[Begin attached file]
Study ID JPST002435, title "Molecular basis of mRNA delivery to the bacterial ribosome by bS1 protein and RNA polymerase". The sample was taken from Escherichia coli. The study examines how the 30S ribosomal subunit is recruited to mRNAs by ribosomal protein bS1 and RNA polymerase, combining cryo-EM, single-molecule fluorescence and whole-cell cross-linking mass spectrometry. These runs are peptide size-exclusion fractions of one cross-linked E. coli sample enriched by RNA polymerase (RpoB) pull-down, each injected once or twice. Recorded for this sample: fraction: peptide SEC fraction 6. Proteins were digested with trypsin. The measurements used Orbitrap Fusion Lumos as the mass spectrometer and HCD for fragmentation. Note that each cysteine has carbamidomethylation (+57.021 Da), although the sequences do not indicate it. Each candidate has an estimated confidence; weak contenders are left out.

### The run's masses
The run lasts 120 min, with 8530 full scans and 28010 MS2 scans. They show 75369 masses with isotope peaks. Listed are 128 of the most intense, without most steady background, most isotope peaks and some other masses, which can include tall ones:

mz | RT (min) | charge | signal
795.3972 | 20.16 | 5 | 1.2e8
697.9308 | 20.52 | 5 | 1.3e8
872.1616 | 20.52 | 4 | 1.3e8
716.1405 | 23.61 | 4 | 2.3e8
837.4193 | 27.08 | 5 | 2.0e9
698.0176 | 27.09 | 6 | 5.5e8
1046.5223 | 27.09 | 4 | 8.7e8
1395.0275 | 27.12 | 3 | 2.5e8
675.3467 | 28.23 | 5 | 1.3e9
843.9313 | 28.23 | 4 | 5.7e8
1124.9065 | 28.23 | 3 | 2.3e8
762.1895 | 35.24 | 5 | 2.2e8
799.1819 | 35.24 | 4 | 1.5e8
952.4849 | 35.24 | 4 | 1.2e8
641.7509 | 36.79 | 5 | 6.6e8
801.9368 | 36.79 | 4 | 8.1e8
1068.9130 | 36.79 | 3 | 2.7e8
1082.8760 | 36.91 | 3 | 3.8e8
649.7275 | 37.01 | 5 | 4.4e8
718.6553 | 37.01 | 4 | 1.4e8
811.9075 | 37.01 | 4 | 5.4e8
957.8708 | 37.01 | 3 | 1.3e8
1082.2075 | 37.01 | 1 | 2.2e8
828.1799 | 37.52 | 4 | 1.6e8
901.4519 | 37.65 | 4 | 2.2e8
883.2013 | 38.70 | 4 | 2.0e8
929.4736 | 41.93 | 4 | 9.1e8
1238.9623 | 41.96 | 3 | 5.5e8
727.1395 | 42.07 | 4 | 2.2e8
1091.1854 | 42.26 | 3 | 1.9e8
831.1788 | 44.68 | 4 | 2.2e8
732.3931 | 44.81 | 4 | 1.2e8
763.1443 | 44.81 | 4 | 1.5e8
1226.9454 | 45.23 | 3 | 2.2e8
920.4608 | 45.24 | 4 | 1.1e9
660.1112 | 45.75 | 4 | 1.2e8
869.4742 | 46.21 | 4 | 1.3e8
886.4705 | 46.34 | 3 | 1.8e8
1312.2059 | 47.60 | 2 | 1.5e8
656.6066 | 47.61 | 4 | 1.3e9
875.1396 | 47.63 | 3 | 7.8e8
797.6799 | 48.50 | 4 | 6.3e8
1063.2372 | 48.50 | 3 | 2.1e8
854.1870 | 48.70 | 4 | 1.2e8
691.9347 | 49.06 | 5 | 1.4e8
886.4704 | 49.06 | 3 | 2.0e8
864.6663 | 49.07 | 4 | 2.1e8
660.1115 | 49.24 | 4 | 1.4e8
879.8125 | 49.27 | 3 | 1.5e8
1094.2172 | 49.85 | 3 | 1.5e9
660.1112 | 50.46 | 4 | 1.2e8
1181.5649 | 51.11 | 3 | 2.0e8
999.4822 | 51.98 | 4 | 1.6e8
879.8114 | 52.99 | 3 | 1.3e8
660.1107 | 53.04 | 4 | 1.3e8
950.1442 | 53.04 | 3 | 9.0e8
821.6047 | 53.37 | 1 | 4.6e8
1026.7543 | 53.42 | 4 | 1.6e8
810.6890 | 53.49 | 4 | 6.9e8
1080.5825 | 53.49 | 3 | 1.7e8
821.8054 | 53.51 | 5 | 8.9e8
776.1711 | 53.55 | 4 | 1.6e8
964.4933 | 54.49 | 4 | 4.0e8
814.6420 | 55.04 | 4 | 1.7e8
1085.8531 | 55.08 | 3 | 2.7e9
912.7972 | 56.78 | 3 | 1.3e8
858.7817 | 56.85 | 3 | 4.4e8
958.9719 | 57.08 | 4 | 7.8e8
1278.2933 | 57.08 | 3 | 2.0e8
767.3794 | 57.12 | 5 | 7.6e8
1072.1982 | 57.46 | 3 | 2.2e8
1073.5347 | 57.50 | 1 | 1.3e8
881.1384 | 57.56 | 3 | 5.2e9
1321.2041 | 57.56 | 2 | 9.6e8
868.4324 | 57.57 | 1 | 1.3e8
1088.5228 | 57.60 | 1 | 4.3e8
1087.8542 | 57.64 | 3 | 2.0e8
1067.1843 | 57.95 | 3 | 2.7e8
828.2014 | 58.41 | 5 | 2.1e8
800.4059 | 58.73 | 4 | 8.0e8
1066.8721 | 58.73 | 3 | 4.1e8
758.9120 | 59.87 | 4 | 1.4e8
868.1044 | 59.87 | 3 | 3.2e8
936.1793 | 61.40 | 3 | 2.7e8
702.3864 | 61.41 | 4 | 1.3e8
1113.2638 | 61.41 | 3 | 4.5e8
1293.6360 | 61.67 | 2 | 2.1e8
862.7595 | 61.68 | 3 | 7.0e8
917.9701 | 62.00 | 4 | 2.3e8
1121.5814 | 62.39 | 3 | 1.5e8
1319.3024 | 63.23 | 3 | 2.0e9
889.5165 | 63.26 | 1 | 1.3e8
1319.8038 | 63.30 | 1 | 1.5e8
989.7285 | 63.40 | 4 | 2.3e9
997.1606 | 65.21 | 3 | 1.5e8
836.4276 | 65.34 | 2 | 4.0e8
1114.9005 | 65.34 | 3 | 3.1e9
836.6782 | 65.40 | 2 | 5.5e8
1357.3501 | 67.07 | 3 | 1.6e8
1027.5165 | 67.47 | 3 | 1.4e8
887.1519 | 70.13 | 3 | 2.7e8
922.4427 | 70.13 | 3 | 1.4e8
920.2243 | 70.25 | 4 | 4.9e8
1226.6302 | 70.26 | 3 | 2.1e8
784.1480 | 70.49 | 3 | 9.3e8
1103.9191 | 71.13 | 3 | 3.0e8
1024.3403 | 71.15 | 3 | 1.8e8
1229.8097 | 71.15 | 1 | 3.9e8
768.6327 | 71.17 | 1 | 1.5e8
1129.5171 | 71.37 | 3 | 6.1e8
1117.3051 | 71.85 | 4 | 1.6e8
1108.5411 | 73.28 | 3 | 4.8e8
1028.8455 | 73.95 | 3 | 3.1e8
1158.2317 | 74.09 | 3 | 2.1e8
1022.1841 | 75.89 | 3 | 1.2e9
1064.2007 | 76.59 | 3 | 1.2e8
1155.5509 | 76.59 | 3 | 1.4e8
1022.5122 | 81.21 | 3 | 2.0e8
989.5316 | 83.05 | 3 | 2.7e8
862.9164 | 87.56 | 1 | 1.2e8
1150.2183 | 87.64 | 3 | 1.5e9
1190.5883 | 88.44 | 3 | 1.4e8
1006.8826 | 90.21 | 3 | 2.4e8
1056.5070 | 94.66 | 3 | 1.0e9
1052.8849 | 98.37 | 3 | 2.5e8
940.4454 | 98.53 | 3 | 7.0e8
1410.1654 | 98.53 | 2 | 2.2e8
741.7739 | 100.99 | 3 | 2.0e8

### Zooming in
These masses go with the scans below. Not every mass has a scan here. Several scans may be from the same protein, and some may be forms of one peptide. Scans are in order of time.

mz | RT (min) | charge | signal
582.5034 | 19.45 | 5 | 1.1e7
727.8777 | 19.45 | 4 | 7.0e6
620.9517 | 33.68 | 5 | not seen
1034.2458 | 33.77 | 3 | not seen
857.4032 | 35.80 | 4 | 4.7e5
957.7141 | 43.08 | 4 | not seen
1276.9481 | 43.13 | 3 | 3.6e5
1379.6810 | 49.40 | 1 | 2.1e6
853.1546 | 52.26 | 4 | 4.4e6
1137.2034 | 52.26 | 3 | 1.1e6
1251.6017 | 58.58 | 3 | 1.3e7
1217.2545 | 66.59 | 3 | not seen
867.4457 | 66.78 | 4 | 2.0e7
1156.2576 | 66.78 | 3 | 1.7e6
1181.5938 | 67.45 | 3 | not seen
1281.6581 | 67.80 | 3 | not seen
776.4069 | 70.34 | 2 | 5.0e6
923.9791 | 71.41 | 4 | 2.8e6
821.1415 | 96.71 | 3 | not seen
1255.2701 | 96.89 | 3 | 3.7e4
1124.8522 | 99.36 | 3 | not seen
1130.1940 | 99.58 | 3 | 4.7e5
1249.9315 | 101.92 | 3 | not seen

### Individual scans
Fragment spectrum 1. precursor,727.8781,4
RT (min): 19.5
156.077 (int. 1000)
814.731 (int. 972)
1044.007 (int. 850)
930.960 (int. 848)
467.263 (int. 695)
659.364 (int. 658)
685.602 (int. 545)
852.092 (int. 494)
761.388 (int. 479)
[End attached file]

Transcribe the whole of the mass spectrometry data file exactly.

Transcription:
Study ID JPST002435, title "Molecular basis of mRNA delivery to the bacterial ribosome by bS1 protein and RNA polymerase". The sample was taken from Escherichia coli. The study examines how the 30S ribosomal subunit is recruited to mRNAs by ribosomal protein bS1 and RNA polymerase, combining cryo-EM, single-molecule fluorescence and whole-cell cross-linking mass spectrometry. These runs are peptide size-exclusion fractions of one cross-linked E. coli sample enriched by RNA polymerase (RpoB) pull-down, each injected once or twice. Recorded for this sample: fraction: peptide SEC fraction 6. Proteins were digested with trypsin. The measurements used Orbitrap Fusion Lumos as the mass spectrometer and HCD for fragmentation. Note that each cysteine has carbamidomethylation (+57.021 Da), although the sequences do not indicate it. Each candidate has an estimated confidence; weak contenders are left out.

### The run's masses
The run lasts 120 min, with 8530 full scans and 28010 MS2 scans. They show 75369 masses with isotope peaks. Listed are 128 of the most intense, without most steady background, most isotope peaks and some other masses, which can include tall ones:

mz | RT (min) | charge | signal
795.3972 | 20.16 | 5 | 1.2e8
697.9308 | 20.52 | 5 | 1.3e8
872.1616 | 20.52 | 4 | 1.3e8
716.1405 | 23.61 | 4 | 2.3e8
837.4193 | 27.08 | 5 | 2.0e9
698.0176 | 27.09 | 6 | 5.5e8
1046.5223 | 27.09 | 4 | 8.7e8
1395.0275 | 27.12 | 3 | 2.5e8
675.3467 | 28.23 | 5 | 1.3e9
843.9313 | 28.23 | 4 | 5.7e8
1124.9065 | 28.23 | 3 | 2.3e8
762.1895 | 35.24 | 5 | 2.2e8
799.1819 | 35.24 | 4 | 1.5e8
952.4849 | 35.24 | 4 | 1.2e8
641.7509 | 36.79 | 5 | 6.6e8
801.9368 | 36.79 | 4 | 8.1e8
1068.9130 | 36.79 | 3 | 2.7e8
1082.8760 | 36.91 | 3 | 3.8e8
649.7275 | 37.01 | 5 | 4.4e8
718.6553 | 37.01 | 4 | 1.4e8
811.9075 | 37.01 | 4 | 5.4e8
957.8708 | 37.01 | 3 | 1.3e8
1082.2075 | 37.01 | 1 | 2.2e8
828.1799 | 37.52 | 4 | 1.6e8
901.4519 | 37.65 | 4 | 2.2e8
883.2013 | 38.70 | 4 | 2.0e8
929.4736 | 41.93 | 4 | 9.1e8
1238.9623 | 41.96 | 3 | 5.5e8
727.1395 | 42.07 | 4 | 2.2e8
1091.1854 | 42.26 | 3 | 1.9e8
831.1788 | 44.68 | 4 | 2.2e8
732.3931 | 44.81 | 4 | 1.2e8
763.1443 | 44.81 | 4 | 1.5e8
1226.9454 | 45.23 | 3 | 2.2e8
920.4608 | 45.24 | 4 | 1.1e9
660.1112 | 45.75 | 4 | 1.2e8
869.4742 | 46.21 | 4 | 1.3e8
886.4705 | 46.34 | 3 | 1.8e8
1312.2059 | 47.60 | 2 | 1.5e8
656.6066 | 47.61 | 4 | 1.3e9
875.1396 | 47.63 | 3 | 7.8e8
797.6799 | 48.50 | 4 | 6.3e8
1063.2372 | 48.50 | 3 | 2.1e8
854.1870 | 48.70 | 4 | 1.2e8
691.9347 | 49.06 | 5 | 1.4e8
886.4704 | 49.06 | 3 | 2.0e8
864.6663 | 49.07 | 4 | 2.1e8
660.1115 | 49.24 | 4 | 1.4e8
879.8125 | 49.27 | 3 | 1.5e8
1094.2172 | 49.85 | 3 | 1.5e9
660.1112 | 50.46 | 4 | 1.2e8
1181.5649 | 51.11 | 3 | 2.0e8
999.4822 | 51.98 | 4 | 1.6e8
879.8114 | 52.99 | 3 | 1.3e8
660.1107 | 53.04 | 4 | 1.3e8
950.1442 | 53.04 | 3 | 9.0e8
821.6047 | 53.37 | 1 | 4.6e8
1026.7543 | 53.42 | 4 | 1.6e8
810.6890 | 53.49 | 4 | 6.9e8
1080.5825 | 53.49 | 3 | 1.7e8
821.8054 | 53.51 | 5 | 8.9e8
776.1711 | 53.55 | 4 | 1.6e8
964.4933 | 54.49 | 4 | 4.0e8
814.6420 | 55.04 | 4 | 1.7e8
1085.8531 | 55.08 | 3 | 2.7e9
912.7972 | 56.78 | 3 | 1.3e8
858.7817 | 56.85 | 3 | 4.4e8
958.9719 | 57.08 | 4 | 7.8e8
1278.2933 | 57.08 | 3 | 2.0e8
767.3794 | 57.12 | 5 | 7.6e8
1072.1982 | 57.46 | 3 | 2.2e8
1073.5347 | 57.50 | 1 | 1.3e8
881.1384 | 57.56 | 3 | 5.2e9
1321.2041 | 57.56 | 2 | 9.6e8
868.4324 | 57.57 | 1 | 1.3e8
1088.5228 | 57.60 | 1 | 4.3e8
1087.8542 | 57.64 | 3 | 2.0e8
1067.1843 | 57.95 | 3 | 2.7e8
828.2014 | 58.41 | 5 | 2.1e8
800.4059 | 58.73 | 4 | 8.0e8
1066.8721 | 58.73 | 3 | 4.1e8
758.9120 | 59.87 | 4 | 1.4e8
868.1044 | 59.87 | 3 | 3.2e8
936.1793 | 61.40 | 3 | 2.7e8
702.3864 | 61.41 | 4 | 1.3e8
1113.2638 | 61.41 | 3 | 4.5e8
1293.6360 | 61.67 | 2 | 2.1e8
862.7595 | 61.68 | 3 | 7.0e8
917.9701 | 62.00 | 4 | 2.3e8
1121.5814 | 62.39 | 3 | 1.5e8
1319.3024 | 63.23 | 3 | 2.0e9
889.5165 | 63.26 | 1 | 1.3e8
1319.8038 | 63.30 | 1 | 1.5e8
989.7285 | 63.40 | 4 | 2.3e9
997.1606 | 65.21 | 3 | 1.5e8
836.4276 | 65.34 | 2 | 4.0e8
1114.9005 | 65.34 | 3 | 3.1e9
836.6782 | 65.40 | 2 | 5.5e8
1357.3501 | 67.07 | 3 | 1.6e8
1027.5165 | 67.47 | 3 | 1.4e8
887.1519 | 70.13 | 3 | 2.7e8
922.4427 | 70.13 | 3 | 1.4e8
920.2243 | 70.25 | 4 | 4.9e8
1226.6302 | 70.26 | 3 | 2.1e8
784.1480 | 70.49 | 3 | 9.3e8
1103.9191 | 71.13 | 3 | 3.0e8
1024.3403 | 71.15 | 3 | 1.8e8
1229.8097 | 71.15 | 1 | 3.9e8
768.6327 | 71.17 | 1 | 1.5e8
1129.5171 | 71.37 | 3 | 6.1e8
1117.3051 | 71.85 | 4 | 1.6e8
1108.5411 | 73.28 | 3 | 4.8e8
1028.8455 | 73.95 | 3 | 3.1e8
1158.2317 | 74.09 | 3 | 2.1e8
1022.1841 | 75.89 | 3 | 1.2e9
1064.2007 | 76.59 | 3 | 1.2e8
1155.5509 | 76.59 | 3 | 1.4e8
1022.5122 | 81.21 | 3 | 2.0e8
989.5316 | 83.05 | 3 | 2.7e8
862.9164 | 87.56 | 1 | 1.2e8
1150.2183 | 87.64 | 3 | 1.5e9
1190.5883 | 88.44 | 3 | 1.4e8
1006.8826 | 90.21 | 3 | 2.4e8
1056.5070 | 94.66 | 3 | 1.0e9
1052.8849 | 98.37 | 3 | 2.5e8
940.4454 | 98.53 | 3 | 7.0e8
1410.1654 | 98.53 | 2 | 2.2e8
741.7739 | 100.99 | 3 | 2.0e8

### Zooming in
These masses go with the scans below. Not every mass has a scan here. Several scans may be from the same protein, and some may be forms of one peptide. Scans are in order of time.

mz | RT (min) | charge | signal
582.5034 | 19.45 | 5 | 1.1e7
727.8777 | 19.45 | 4 | 7.0e6
620.9517 | 33.68 | 5 | not seen
1034.2458 | 33.77 | 3 | not seen
857.4032 | 35.80 | 4 | 4.7e5
957.7141 | 43.08 | 4 | not seen
1276.9481 | 43.13 | 3 | 3.6e5
1379.6810 | 49.40 | 1 | 2.1e6
853.1546 | 52.26 | 4 | 4.4e6
1137.2034 | 52.26 | 3 | 1.1e6
1251.6017 | 58.58 | 3 | 1.3e7
1217.2545 | 66.59 | 3 | not seen
867.4457 | 66.78 | 4 | 2.0e7
1156.2576 | 66.78 | 3 | 1.7e6
1181.5938 | 67.45 | 3 | not seen
1281.6581 | 67.80 | 3 | not seen
776.4069 | 70.34 | 2 | 5.0e6
923.9791 | 71.41 | 4 | 2.8e6
821.1415 | 96.71 | 3 | not seen
1255.2701 | 96.89 | 3 | 3.7e4
1124.8522 | 99.36 | 3 | not seen
1130.1940 | 99.58 | 3 | 4.7e5
1249.9315 | 101.92 | 3 | not seen

### Individual scans
Fragment spectrum 1. precursor,727.8781,4
RT (min): 19.5
156.077 (int. 1000)
814.731 (int. 972)
1044.007 (int. 850)
930.960 (int. 848)
467.263 (int. 695)
659.364 (int. 658)
685.602 (int. 545)
852.092 (int. 494)
761.388 (int. 479)